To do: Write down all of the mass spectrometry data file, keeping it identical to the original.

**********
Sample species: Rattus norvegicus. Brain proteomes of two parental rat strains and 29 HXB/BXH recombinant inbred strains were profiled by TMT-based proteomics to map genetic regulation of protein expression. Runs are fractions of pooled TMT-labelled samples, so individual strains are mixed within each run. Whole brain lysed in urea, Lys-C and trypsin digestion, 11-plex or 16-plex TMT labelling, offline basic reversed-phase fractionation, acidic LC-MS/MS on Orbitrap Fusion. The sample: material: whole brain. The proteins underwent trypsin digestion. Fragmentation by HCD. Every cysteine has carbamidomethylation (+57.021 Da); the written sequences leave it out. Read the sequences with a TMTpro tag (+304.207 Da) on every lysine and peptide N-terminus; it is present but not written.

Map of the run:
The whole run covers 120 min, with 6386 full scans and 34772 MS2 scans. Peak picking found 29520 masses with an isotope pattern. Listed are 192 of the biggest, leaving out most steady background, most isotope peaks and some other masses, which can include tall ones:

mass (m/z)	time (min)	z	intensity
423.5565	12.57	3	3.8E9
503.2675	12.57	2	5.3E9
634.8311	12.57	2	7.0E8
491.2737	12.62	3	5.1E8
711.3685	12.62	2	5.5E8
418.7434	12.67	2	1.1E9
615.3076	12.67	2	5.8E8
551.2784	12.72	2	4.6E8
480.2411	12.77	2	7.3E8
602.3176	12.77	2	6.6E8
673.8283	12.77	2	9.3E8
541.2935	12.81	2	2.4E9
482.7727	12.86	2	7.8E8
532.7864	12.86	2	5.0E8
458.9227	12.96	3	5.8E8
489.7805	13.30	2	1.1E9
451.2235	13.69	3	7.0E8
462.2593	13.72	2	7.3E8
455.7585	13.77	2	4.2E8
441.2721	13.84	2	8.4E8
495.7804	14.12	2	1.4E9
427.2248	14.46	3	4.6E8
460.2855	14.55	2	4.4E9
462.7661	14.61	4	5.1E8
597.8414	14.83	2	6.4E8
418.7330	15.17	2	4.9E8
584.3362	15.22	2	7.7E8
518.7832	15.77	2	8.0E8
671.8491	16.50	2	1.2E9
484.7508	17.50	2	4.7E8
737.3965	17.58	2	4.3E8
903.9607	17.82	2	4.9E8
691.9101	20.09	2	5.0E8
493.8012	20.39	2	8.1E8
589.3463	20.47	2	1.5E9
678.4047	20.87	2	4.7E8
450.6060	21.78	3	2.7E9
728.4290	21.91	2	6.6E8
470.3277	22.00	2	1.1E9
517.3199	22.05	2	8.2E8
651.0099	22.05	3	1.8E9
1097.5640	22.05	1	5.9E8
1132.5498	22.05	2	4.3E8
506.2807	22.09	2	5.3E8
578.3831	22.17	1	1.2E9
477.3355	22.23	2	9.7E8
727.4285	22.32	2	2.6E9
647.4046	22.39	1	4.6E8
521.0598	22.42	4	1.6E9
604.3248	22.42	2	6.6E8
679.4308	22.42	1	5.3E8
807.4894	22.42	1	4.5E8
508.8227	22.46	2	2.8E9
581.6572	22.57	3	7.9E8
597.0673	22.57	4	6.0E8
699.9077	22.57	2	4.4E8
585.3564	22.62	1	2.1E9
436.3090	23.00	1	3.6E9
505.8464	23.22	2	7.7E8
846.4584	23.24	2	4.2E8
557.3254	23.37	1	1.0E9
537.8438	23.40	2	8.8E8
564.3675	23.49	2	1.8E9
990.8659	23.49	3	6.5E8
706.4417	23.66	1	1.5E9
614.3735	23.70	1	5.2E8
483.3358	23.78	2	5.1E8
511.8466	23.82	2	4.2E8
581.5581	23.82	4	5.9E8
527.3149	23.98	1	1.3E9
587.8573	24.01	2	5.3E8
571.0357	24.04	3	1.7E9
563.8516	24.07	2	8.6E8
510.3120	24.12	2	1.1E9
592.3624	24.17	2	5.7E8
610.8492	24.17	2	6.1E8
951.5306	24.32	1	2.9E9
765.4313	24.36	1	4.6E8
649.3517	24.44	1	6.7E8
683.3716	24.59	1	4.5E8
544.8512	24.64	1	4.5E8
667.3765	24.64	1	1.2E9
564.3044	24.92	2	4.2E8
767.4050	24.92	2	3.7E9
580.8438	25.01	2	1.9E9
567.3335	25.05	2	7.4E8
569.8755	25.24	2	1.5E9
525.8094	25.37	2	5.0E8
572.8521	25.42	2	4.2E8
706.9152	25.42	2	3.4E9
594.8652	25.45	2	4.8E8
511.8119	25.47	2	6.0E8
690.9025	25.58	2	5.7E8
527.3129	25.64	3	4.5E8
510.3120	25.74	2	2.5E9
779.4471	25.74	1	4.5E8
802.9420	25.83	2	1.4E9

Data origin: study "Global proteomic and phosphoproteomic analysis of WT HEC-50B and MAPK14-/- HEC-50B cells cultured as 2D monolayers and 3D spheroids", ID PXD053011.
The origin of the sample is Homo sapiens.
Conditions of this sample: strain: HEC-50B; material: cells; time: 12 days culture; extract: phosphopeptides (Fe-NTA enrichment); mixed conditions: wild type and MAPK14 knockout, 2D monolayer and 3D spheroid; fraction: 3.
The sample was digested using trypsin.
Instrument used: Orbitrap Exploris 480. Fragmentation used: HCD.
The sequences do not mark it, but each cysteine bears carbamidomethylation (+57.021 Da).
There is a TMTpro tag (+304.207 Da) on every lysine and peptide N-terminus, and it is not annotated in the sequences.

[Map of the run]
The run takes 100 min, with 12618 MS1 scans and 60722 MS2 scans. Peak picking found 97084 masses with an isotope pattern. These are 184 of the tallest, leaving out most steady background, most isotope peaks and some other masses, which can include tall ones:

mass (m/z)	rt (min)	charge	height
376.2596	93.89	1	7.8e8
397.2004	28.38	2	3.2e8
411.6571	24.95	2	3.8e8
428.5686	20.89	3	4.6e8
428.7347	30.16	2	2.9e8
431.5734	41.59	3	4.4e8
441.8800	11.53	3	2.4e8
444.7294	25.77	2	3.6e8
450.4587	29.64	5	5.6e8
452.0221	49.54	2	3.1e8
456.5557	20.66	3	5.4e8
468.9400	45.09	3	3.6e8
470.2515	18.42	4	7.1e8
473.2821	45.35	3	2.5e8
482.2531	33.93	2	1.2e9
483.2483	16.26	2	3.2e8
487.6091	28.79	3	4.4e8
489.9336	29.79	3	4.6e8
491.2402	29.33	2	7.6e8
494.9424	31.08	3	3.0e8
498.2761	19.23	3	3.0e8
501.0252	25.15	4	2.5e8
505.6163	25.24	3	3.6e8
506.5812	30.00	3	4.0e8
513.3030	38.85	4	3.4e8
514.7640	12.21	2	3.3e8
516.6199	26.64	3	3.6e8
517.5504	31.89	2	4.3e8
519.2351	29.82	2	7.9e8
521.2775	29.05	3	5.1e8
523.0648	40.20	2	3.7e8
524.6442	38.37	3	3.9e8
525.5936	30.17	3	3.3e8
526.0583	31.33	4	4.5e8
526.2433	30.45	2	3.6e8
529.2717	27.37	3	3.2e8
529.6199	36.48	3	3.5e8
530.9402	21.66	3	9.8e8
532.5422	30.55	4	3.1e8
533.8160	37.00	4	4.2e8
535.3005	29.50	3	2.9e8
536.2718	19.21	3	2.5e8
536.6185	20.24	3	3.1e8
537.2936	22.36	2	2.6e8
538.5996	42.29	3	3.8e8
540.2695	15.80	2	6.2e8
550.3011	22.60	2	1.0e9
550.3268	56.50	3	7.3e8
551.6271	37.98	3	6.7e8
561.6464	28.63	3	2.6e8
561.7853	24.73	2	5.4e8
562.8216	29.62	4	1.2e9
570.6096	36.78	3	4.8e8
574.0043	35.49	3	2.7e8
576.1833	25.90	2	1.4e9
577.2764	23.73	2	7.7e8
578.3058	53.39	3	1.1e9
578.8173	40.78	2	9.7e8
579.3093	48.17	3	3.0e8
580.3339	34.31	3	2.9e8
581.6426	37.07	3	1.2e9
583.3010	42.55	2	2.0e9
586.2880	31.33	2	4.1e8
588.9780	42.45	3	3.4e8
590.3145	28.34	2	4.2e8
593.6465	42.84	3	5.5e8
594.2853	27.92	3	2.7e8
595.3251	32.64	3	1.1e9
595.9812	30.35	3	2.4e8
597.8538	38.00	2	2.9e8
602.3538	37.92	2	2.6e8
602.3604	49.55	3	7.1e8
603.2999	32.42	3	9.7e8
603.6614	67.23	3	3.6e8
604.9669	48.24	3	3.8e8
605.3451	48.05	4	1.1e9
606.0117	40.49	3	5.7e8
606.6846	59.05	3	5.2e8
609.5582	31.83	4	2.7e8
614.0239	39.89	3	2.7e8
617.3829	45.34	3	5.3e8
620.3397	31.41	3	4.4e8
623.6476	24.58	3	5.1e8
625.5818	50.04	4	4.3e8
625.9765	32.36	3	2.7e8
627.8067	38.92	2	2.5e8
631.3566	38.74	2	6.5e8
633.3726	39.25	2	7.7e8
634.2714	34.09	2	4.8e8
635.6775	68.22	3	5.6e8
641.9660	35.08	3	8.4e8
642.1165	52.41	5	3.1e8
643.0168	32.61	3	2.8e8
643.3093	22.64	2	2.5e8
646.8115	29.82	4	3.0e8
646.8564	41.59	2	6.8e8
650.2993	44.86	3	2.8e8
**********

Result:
Sample species: Rattus norvegicus. Brain proteomes of two parental rat strains and 29 HXB/BXH recombinant inbred strains were profiled by TMT-based proteomics to map genetic regulation of protein expression. Runs are fractions of pooled TMT-labelled samples, so individual strains are mixed within each run. Whole brain lysed in urea, Lys-C and trypsin digestion, 11-plex or 16-plex TMT labelling, offline basic reversed-phase fractionation, acidic LC-MS/MS on Orbitrap Fusion. The sample: material: whole brain. The proteins underwent trypsin digestion. Fragmentation by HCD. Every cysteine has carbamidomethylation (+57.021 Da); the written sequences leave it out. Read the sequences with a TMTpro tag (+304.207 Da) on every lysine and peptide N-terminus; it is present but not written.

Map of the run:
The whole run covers 120 min, with 6386 full scans and 34772 MS2 scans. Peak picking found 29520 masses with an isotope pattern. Listed are 192 of the biggest, leaving out most steady background, most isotope peaks and some other masses, which can include tall ones:

mass (m/z)	time (min)	z	intensity
423.5565	12.57	3	3.8E9
503.2675	12.57	2	5.3E9
634.8311	12.57	2	7.0E8
491.2737	12.62	3	5.1E8
711.3685	12.62	2	5.5E8
418.7434	12.67	2	1.1E9
615.3076	12.67	2	5.8E8
551.2784	12.72	2	4.6E8
480.2411	12.77	2	7.3E8
602.3176	12.77	2	6.6E8
673.8283	12.77	2	9.3E8
541.2935	12.81	2	2.4E9
482.7727	12.86	2	7.8E8
532.7864	12.86	2	5.0E8
458.9227	12.96	3	5.8E8
489.7805	13.30	2	1.1E9
451.2235	13.69	3	7.0E8
462.2593	13.72	2	7.3E8
455.7585	13.77	2	4.2E8
441.2721	13.84	2	8.4E8
495.7804	14.12	2	1.4E9
427.2248	14.46	3	4.6E8
460.2855	14.55	2	4.4E9
462.7661	14.61	4	5.1E8
597.8414	14.83	2	6.4E8
418.7330	15.17	2	4.9E8
584.3362	15.22	2	7.7E8
518.7832	15.77	2	8.0E8
671.8491	16.50	2	1.2E9
484.7508	17.50	2	4.7E8
737.3965	17.58	2	4.3E8
903.9607	17.82	2	4.9E8
691.9101	20.09	2	5.0E8
493.8012	20.39	2	8.1E8
589.3463	20.47	2	1.5E9
678.4047	20.87	2	4.7E8
450.6060	21.78	3	2.7E9
728.4290	21.91	2	6.6E8
470.3277	22.00	2	1.1E9
517.3199	22.05	2	8.2E8
651.0099	22.05	3	1.8E9
1097.5640	22.05	1	5.9E8
1132.5498	22.05	2	4.3E8
506.2807	22.09	2	5.3E8
578.3831	22.17	1	1.2E9
477.3355	22.23	2	9.7E8
727.4285	22.32	2	2.6E9
647.4046	22.39	1	4.6E8
521.0598	22.42	4	1.6E9
604.3248	22.42	2	6.6E8
679.4308	22.42	1	5.3E8
807.4894	22.42	1	4.5E8
508.8227	22.46	2	2.8E9
581.6572	22.57	3	7.9E8
597.0673	22.57	4	6.0E8
699.9077	22.57	2	4.4E8
585.3564	22.62	1	2.1E9
436.3090	23.00	1	3.6E9
505.8464	23.22	2	7.7E8
846.4584	23.24	2	4.2E8
557.3254	23.37	1	1.0E9
537.8438	23.40	2	8.8E8
564.3675	23.49	2	1.8E9
990.8659	23.49	3	6.5E8
706.4417	23.66	1	1.5E9
614.3735	23.70	1	5.2E8
483.3358	23.78	2	5.1E8
511.8466	23.82	2	4.2E8
581.5581	23.82	4	5.9E8
527.3149	23.98	1	1.3E9
587.8573	24.01	2	5.3E8
571.0357	24.04	3	1.7E9
563.8516	24.07	2	8.6E8
510.3120	24.12	2	1.1E9
592.3624	24.17	2	5.7E8
610.8492	24.17	2	6.1E8
951.5306	24.32	1	2.9E9
765.4313	24.36	1	4.6E8
649.3517	24.44	1	6.7E8
683.3716	24.59	1	4.5E8
544.8512	24.64	1	4.5E8
667.3765	24.64	1	1.2E9
564.3044	24.92	2	4.2E8
767.4050	24.92	2	3.7E9
580.8438	25.01	2	1.9E9
567.3335	25.05	2	7.4E8
569.8755	25.24	2	1.5E9
525.8094	25.37	2	5.0E8
572.8521	25.42	2	4.2E8
706.9152	25.42	2	3.4E9
594.8652	25.45	2	4.8E8
511.8119	25.47	2	6.0E8
690.9025	25.58	2	5.7E8
527.3129	25.64	3	4.5E8
510.3120	25.74	2	2.5E9
779.4471	25.74	1	4.5E8
802.9420	25.83	2	1.4E9

Data origin: study "Global proteomic and phosphoproteomic analysis of WT HEC-50B and MAPK14-/- HEC-50B cells cultured as 2D monolayers and 3D spheroids", ID PXD053011.
The origin of the sample is Homo sapiens.
Conditions of this sample: strain: HEC-50B; material: cells; time: 12 days culture; extract: phosphopeptides (Fe-NTA enrichment); mixed conditions: wild type and MAPK14 knockout, 2D monolayer and 3D spheroid; fraction: 3.
The sample was digested using trypsin.
Instrument used: Orbitrap Exploris 480. Fragmentation used: HCD.
The sequences do not mark it, but each cysteine bears carbamidomethylation (+57.021 Da).
There is a TMTpro tag (+304.207 Da) on every lysine and peptide N-terminus, and it is not annotated in the sequences.

[Map of the run]
The run takes 100 min, with 12618 MS1 scans and 60722 MS2 scans. Peak picking found 97084 masses with an isotope pattern. These are 184 of the tallest, leaving out most steady background, most isotope peaks and some other masses, which can include tall ones:

mass (m/z)	rt (min)	charge	height
376.2596	93.89	1	7.8e8
397.2004	28.38	2	3.2e8
411.6571	24.95	2	3.8e8
428.5686	20.89	3	4.6e8
428.7347	30.16	2	2.9e8
431.5734	41.59	3	4.4e8
441.8800	11.53	3	2.4e8
444.7294	25.77	2	3.6e8
450.4587	29.64	5	5.6e8
452.0221	49.54	2	3.1e8
456.5557	20.66	3	5.4e8
468.9400	45.09	3	3.6e8
470.2515	18.42	4	7.1e8
473.2821	45.35	3	2.5e8
482.2531	33.93	2	1.2e9
483.2483	16.26	2	3.2e8
487.6091	28.79	3	4.4e8
489.9336	29.79	3	4.6e8
491.2402	29.33	2	7.6e8
494.9424	31.08	3	3.0e8
498.2761	19.23	3	3.0e8
501.0252	25.15	4	2.5e8
505.6163	25.24	3	3.6e8
506.5812	30.00	3	4.0e8
513.3030	38.85	4	3.4e8
514.7640	12.21	2	3.3e8
516.6199	26.64	3	3.6e8
517.5504	31.89	2	4.3e8
519.2351	29.82	2	7.9e8
521.2775	29.05	3	5.1e8
523.0648	40.20	2	3.7e8
524.6442	38.37	3	3.9e8
525.5936	30.17	3	3.3e8
526.0583	31.33	4	4.5e8
526.2433	30.45	2	3.6e8
529.2717	27.37	3	3.2e8
529.6199	36.48	3	3.5e8
530.9402	21.66	3	9.8e8
532.5422	30.55	4	3.1e8
533.8160	37.00	4	4.2e8
535.3005	29.50	3	2.9e8
536.2718	19.21	3	2.5e8
536.6185	20.24	3	3.1e8
537.2936	22.36	2	2.6e8
538.5996	42.29	3	3.8e8
540.2695	15.80	2	6.2e8
550.3011	22.60	2	1.0e9
550.3268	56.50	3	7.3e8
551.6271	37.98	3	6.7e8
561.6464	28.63	3	2.6e8
561.7853	24.73	2	5.4e8
562.8216	29.62	4	1.2e9
570.6096	36.78	3	4.8e8
574.0043	35.49	3	2.7e8
576.1833	25.90	2	1.4e9
577.2764	23.73	2	7.7e8
578.3058	53.39	3	1.1e9
578.8173	40.78	2	9.7e8
579.3093	48.17	3	3.0e8
580.3339	34.31	3	2.9e8
581.6426	37.07	3	1.2e9
583.3010	42.55	2	2.0e9
586.2880	31.33	2	4.1e8
588.9780	42.45	3	3.4e8
590.3145	28.34	2	4.2e8
593.6465	42.84	3	5.5e8
594.2853	27.92	3	2.7e8
595.3251	32.64	3	1.1e9
595.9812	30.35	3	2.4e8
597.8538	38.00	2	2.9e8
602.3538	37.92	2	2.6e8
602.3604	49.55	3	7.1e8
603.2999	32.42	3	9.7e8
603.6614	67.23	3	3.6e8
604.9669	48.24	3	3.8e8
605.3451	48.05	4	1.1e9
606.0117	40.49	3	5.7e8
606.6846	59.05	3	5.2e8
609.5582	31.83	4	2.7e8
614.0239	39.89	3	2.7e8
617.3829	45.34	3	5.3e8
620.3397	31.41	3	4.4e8
623.6476	24.58	3	5.1e8
625.5818	50.04	4	4.3e8
625.9765	32.36	3	2.7e8
627.8067	38.92	2	2.5e8
631.3566	38.74	2	6.5e8
633.3726	39.25	2	7.7e8
634.2714	34.09	2	4.8e8
635.6775	68.22	3	5.6e8
641.9660	35.08	3	8.4e8
642.1165	52.41	5	3.1e8
643.0168	32.61	3	2.8e8
643.3093	22.64	2	2.5e8
646.8115	29.82	4	3.0e8
646.8564	41.59	2	6.8e8
650.2993	44.86	3	2.8e8